Bob Weir and Wolf Bros
Photos and Article By: Jennie Walker
Before Bob Weir and Wolf Bros were scheduled to jump on stage, Shakedown Street was booming outside of Portland’s State Theatre blasting Dead songs, with people milling around. Those not looking to buy memorabilia were trying to make it inside as quickly as possible in order to get the best view of the sold out show of only the second touring of this pairing.
Yet, once inside, it felt less like a show and more like a small festival. People milled around and spilled into the aisles. People created conversation with those they knew from previous shows and bonded with those next to them. Some people clustered as close to the stage as possible, others kept to the aisles in order to gain as much dancing space as possible. Some settled around the four microphones recording at the middle of the room, knowing that’s where they were set up to get the best sound. At 7:30 pm, people grew quiet, waiting for the lights to fall. At 7:45, the whistles and hollering started and glow bracelets were tossed around in the crowd. At 7:59:47, the lights suddenly dimmed and the whistling grew into cheering as the trio of singer/guitarist Bob Weir, bassist Don Was, and drummer Jay Lane took the stage.
Some singers like to start with a recorded rumble. Others prefer to let the crowd settle in pitch black until the lazers begin. Bob Weir and Wolf Bros did neither. Instead, a bright white light settled on the trio as they walked to their instruments, the rest of the stage a deepened navy blue color. Not to say there weren’t lasers however - once the music began, two groupings of lights shone intricate patterns onto the walls and ceiling, changing colors as often as the stage did. And boy did the stage change colors - what started as a simple white and navy outing shifted into bright greens and reds, then pastels, then a neon shifting rainbow. Spurts of white emphasized a strumming guitar, and the light patterns changed with the tempo of the songs. Anyone who had the mindset of getting lost in the music and colors it created was surely overjoyed.
As someone who hasn’t memorized even all of the most well known Grateful Dead songs, I was still able to identify and sing along to quite a few. I picked up that the second jam from the first set was “Cassidy,” and got treated to “Truckin’,” “I Know You Rider,” and “Ripple,” from the second set/encore. Songs I didn’t know still shone through for me - Ratdog’s “Even So” was a tune I had never heard of before, yet I was mesmerized by the way Bob’s storyteller voice seemed to go from strong to faltering in a mere second. Leaning on the wooden railing near a side aisle, I felt the picked notes from the bass vibrate through my body and was able to close my eyes and get lost in the crowd and the music along with everyone else. Especially on songs like “Even So” that feel like they’re continuously building up to something, it was easy to understand why people swayed in time with the music as soon as it started. The first real break came after “Little Red Rooster.” This fifth song break was the first true one since the show had started forty-five minutes prior, and people cheered the entire time Bob changed his guitar, only settling down once the first notes of “Most of the Time” was played.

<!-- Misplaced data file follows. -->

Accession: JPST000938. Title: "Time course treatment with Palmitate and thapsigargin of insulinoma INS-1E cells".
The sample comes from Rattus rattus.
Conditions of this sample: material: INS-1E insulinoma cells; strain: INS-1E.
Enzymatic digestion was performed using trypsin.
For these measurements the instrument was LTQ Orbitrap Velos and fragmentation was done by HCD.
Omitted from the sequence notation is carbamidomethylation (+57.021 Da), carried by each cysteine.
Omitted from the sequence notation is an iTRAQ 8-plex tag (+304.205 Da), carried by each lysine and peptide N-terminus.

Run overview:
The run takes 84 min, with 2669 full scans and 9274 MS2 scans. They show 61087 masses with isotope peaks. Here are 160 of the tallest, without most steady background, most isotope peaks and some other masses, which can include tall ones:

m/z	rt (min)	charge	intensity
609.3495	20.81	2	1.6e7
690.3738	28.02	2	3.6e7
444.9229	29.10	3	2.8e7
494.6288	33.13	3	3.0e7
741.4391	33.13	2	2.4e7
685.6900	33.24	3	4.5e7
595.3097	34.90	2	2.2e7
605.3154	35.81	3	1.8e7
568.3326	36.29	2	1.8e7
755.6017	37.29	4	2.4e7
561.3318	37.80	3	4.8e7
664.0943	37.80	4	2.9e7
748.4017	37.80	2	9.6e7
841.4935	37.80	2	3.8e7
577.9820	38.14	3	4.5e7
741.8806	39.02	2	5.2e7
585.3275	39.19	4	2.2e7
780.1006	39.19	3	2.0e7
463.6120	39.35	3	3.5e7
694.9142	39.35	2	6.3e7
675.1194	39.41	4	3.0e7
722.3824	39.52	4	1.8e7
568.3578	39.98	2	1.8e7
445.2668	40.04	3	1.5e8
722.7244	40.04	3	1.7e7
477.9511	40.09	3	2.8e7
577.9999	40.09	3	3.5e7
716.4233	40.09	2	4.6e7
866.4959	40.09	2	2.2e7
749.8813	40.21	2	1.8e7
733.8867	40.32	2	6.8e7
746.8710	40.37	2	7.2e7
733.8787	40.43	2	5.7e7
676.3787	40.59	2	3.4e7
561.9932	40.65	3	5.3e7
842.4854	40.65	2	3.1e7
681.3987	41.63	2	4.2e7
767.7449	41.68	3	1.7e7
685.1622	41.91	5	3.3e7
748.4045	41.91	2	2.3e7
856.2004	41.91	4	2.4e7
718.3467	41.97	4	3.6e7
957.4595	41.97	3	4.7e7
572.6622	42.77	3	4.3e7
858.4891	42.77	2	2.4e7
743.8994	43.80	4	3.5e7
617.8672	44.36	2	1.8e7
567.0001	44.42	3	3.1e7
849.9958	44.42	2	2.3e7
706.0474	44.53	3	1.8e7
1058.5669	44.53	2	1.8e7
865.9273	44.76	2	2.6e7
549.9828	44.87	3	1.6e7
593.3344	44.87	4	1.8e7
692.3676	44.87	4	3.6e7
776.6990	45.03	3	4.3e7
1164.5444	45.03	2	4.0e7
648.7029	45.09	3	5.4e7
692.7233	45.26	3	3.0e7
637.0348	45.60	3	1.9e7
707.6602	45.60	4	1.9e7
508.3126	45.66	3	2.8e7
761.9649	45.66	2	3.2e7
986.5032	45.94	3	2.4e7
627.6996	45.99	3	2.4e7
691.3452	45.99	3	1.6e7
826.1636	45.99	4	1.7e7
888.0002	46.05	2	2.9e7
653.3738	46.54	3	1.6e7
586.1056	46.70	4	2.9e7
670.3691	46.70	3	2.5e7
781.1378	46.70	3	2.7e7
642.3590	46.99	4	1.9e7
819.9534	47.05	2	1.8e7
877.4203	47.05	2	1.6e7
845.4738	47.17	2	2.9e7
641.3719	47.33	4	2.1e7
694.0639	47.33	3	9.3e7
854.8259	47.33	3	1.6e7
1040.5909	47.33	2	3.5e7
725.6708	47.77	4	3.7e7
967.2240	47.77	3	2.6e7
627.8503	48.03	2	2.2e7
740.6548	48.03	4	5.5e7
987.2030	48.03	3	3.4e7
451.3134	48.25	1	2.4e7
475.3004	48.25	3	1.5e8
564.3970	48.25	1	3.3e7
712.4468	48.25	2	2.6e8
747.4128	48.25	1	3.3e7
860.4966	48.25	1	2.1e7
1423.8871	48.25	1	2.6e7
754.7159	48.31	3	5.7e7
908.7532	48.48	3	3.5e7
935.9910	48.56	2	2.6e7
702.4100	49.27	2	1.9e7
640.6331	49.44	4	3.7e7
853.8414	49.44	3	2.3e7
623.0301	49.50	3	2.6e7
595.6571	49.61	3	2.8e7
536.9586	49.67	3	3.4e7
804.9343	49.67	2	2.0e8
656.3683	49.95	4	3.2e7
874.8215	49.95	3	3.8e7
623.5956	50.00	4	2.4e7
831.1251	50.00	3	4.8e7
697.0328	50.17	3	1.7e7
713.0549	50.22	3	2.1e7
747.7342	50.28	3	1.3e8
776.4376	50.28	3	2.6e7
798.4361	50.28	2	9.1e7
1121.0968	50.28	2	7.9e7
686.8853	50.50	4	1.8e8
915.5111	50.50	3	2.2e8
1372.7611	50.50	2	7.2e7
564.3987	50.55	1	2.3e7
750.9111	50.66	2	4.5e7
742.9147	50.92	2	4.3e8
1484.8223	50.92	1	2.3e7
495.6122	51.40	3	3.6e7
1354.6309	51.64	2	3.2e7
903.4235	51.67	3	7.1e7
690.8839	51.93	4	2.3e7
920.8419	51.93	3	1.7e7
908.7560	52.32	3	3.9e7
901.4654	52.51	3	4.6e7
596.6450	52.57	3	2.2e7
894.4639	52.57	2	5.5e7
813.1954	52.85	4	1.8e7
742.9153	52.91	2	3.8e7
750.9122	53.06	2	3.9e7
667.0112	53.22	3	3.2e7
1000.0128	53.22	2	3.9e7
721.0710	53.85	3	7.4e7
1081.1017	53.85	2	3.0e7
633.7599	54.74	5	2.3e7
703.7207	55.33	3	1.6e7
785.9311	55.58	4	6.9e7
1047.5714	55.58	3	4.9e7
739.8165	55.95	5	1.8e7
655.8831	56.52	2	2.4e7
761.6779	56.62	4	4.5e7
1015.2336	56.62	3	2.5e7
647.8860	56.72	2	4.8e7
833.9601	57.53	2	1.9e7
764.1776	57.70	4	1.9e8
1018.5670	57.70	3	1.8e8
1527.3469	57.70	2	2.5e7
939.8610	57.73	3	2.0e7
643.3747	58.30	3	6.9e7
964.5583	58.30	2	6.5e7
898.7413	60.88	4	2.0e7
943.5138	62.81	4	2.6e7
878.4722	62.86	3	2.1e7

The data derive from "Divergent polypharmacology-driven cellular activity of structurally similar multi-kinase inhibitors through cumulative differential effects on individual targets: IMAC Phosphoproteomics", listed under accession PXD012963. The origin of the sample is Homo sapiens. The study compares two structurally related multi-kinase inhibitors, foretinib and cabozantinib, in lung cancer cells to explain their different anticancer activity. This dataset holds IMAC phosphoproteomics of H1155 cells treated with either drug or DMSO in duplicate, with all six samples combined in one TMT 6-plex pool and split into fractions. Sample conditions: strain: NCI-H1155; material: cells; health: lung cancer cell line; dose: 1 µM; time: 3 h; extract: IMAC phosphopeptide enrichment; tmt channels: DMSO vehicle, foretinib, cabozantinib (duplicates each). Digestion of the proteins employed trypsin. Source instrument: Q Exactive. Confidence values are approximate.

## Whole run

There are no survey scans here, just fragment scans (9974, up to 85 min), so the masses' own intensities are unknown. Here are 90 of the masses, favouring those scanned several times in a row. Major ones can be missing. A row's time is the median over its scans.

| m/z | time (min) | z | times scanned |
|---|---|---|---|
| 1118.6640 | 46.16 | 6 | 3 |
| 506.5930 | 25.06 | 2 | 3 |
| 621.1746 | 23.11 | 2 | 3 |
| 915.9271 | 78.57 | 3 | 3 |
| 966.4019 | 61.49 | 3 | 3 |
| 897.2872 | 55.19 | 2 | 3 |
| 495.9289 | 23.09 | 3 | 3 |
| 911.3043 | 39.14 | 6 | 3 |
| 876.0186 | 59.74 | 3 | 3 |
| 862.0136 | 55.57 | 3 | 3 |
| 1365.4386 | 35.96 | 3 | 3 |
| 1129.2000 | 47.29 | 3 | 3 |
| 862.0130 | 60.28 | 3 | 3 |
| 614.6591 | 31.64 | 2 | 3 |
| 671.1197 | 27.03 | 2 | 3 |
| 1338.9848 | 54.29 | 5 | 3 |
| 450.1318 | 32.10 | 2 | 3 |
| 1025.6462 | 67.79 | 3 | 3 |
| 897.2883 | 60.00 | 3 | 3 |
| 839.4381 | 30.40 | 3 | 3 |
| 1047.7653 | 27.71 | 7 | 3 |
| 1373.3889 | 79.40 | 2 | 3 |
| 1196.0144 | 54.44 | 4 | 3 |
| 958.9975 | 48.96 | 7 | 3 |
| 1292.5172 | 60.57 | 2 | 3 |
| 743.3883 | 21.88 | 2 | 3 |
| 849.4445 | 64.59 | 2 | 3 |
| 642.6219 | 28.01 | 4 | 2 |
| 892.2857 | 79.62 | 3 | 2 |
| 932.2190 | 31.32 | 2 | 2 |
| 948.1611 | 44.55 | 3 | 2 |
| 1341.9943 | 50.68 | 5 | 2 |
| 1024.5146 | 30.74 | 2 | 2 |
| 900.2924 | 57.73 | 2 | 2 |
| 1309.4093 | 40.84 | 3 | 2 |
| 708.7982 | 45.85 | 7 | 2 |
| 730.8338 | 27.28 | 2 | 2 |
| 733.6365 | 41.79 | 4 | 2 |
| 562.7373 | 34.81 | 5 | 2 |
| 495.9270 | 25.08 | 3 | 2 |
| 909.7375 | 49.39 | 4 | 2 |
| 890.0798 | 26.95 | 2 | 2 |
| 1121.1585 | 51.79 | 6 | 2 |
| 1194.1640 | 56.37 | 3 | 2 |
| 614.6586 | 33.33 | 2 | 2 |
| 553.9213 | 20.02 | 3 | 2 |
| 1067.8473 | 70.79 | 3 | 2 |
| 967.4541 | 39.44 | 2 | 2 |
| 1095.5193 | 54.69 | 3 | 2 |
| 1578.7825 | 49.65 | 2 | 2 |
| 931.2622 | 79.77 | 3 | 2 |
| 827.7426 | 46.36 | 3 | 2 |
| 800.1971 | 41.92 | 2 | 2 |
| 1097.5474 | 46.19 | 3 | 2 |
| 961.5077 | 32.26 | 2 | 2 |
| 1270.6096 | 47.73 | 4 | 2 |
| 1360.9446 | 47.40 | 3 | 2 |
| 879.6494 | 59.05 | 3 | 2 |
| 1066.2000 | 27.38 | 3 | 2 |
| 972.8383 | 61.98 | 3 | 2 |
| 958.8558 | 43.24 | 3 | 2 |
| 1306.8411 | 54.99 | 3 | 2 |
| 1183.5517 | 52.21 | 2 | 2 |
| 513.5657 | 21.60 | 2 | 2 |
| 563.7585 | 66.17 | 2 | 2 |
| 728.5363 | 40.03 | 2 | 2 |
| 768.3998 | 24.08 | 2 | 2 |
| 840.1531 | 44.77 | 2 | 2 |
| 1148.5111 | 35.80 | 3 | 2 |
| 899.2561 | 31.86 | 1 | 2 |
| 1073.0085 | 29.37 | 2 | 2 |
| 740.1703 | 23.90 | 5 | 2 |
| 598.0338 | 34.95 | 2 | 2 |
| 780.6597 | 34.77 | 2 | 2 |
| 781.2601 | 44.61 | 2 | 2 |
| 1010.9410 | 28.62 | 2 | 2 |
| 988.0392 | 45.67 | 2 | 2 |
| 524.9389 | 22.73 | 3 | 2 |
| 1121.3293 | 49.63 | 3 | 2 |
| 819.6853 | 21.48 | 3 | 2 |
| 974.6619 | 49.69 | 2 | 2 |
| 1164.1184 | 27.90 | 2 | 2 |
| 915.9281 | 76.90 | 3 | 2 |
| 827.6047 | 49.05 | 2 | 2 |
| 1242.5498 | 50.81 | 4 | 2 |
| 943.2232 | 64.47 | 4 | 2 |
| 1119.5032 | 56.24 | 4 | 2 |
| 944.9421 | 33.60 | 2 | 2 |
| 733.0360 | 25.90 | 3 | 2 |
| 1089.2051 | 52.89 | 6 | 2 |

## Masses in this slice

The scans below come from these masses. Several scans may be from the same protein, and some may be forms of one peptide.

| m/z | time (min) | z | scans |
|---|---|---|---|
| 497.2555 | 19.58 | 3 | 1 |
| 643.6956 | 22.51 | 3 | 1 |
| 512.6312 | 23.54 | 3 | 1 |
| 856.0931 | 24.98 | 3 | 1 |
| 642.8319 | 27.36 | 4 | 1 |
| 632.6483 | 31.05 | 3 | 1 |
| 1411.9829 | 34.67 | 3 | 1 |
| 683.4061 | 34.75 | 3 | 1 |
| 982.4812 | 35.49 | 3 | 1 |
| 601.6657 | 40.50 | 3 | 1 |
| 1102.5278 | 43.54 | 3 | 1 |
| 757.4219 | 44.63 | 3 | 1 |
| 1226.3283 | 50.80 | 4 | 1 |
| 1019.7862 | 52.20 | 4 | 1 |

“Most of the Time” was a stunning song to watch live. The lasers, shining bright green, crossing over each other in a way that resembled climbing vines relying on each other to keep upright. They just felt right displayed over a song about such honest heartbreak and loss. Halfway through the song the lazers resembled a brilliant blue, and changed to a bright blue-white a minute later. Simplicity and evolution.
“I Know You Rider” was also an amazing standout for me, and I highly suggest you listen to the recording of it. People are singing along from the start, but something in the way the guitar picks up 3:42 into the song, people get amped. The energy in the room was heightened, easily reflected in the volume of the crowd’s voices after the jam break at 4:20. Bob ups the ante with the included gravel in his voice 4:34. People sing back louder, and at 4:53 it happens - his voice grows quieter, more controlled as the crowd seems to dominate the song during the first instance of “I wish I was a headlight on a northbound train.” Yet when the phrase is repeated, it’s Bob Weir who takes the reins and belts the wording back. Cheering erupts the moment “train” is finished. It’s a moment that gave me the best kind of chills in the State and gives me chills again listening to the recording. What a way to end the second set.
The encore, “Ripple”, was a wonderful moment, a more toned down follow up to the ferocity of “I Know You Rider.” Where “I Know You Rider” seems like a competition or call-and-response, “Ripple” felt like a late night singalong; the type where you’re with your friends and everyone’s just happy to live in that moment. If you need evidence, I ask that you refer to the enthusiastic shout of “YABBA DABBA DOO!” at 2:25 or the entire crowd singing along at 3:38.
In general, I ask that you refer to the entire show if you want to put a smile on your face or energy in your steps. Spread the joy you hear to those around you, and don’t worry about what others think of it. For they know you, Rider, and they’re gonna miss you when you’re gone.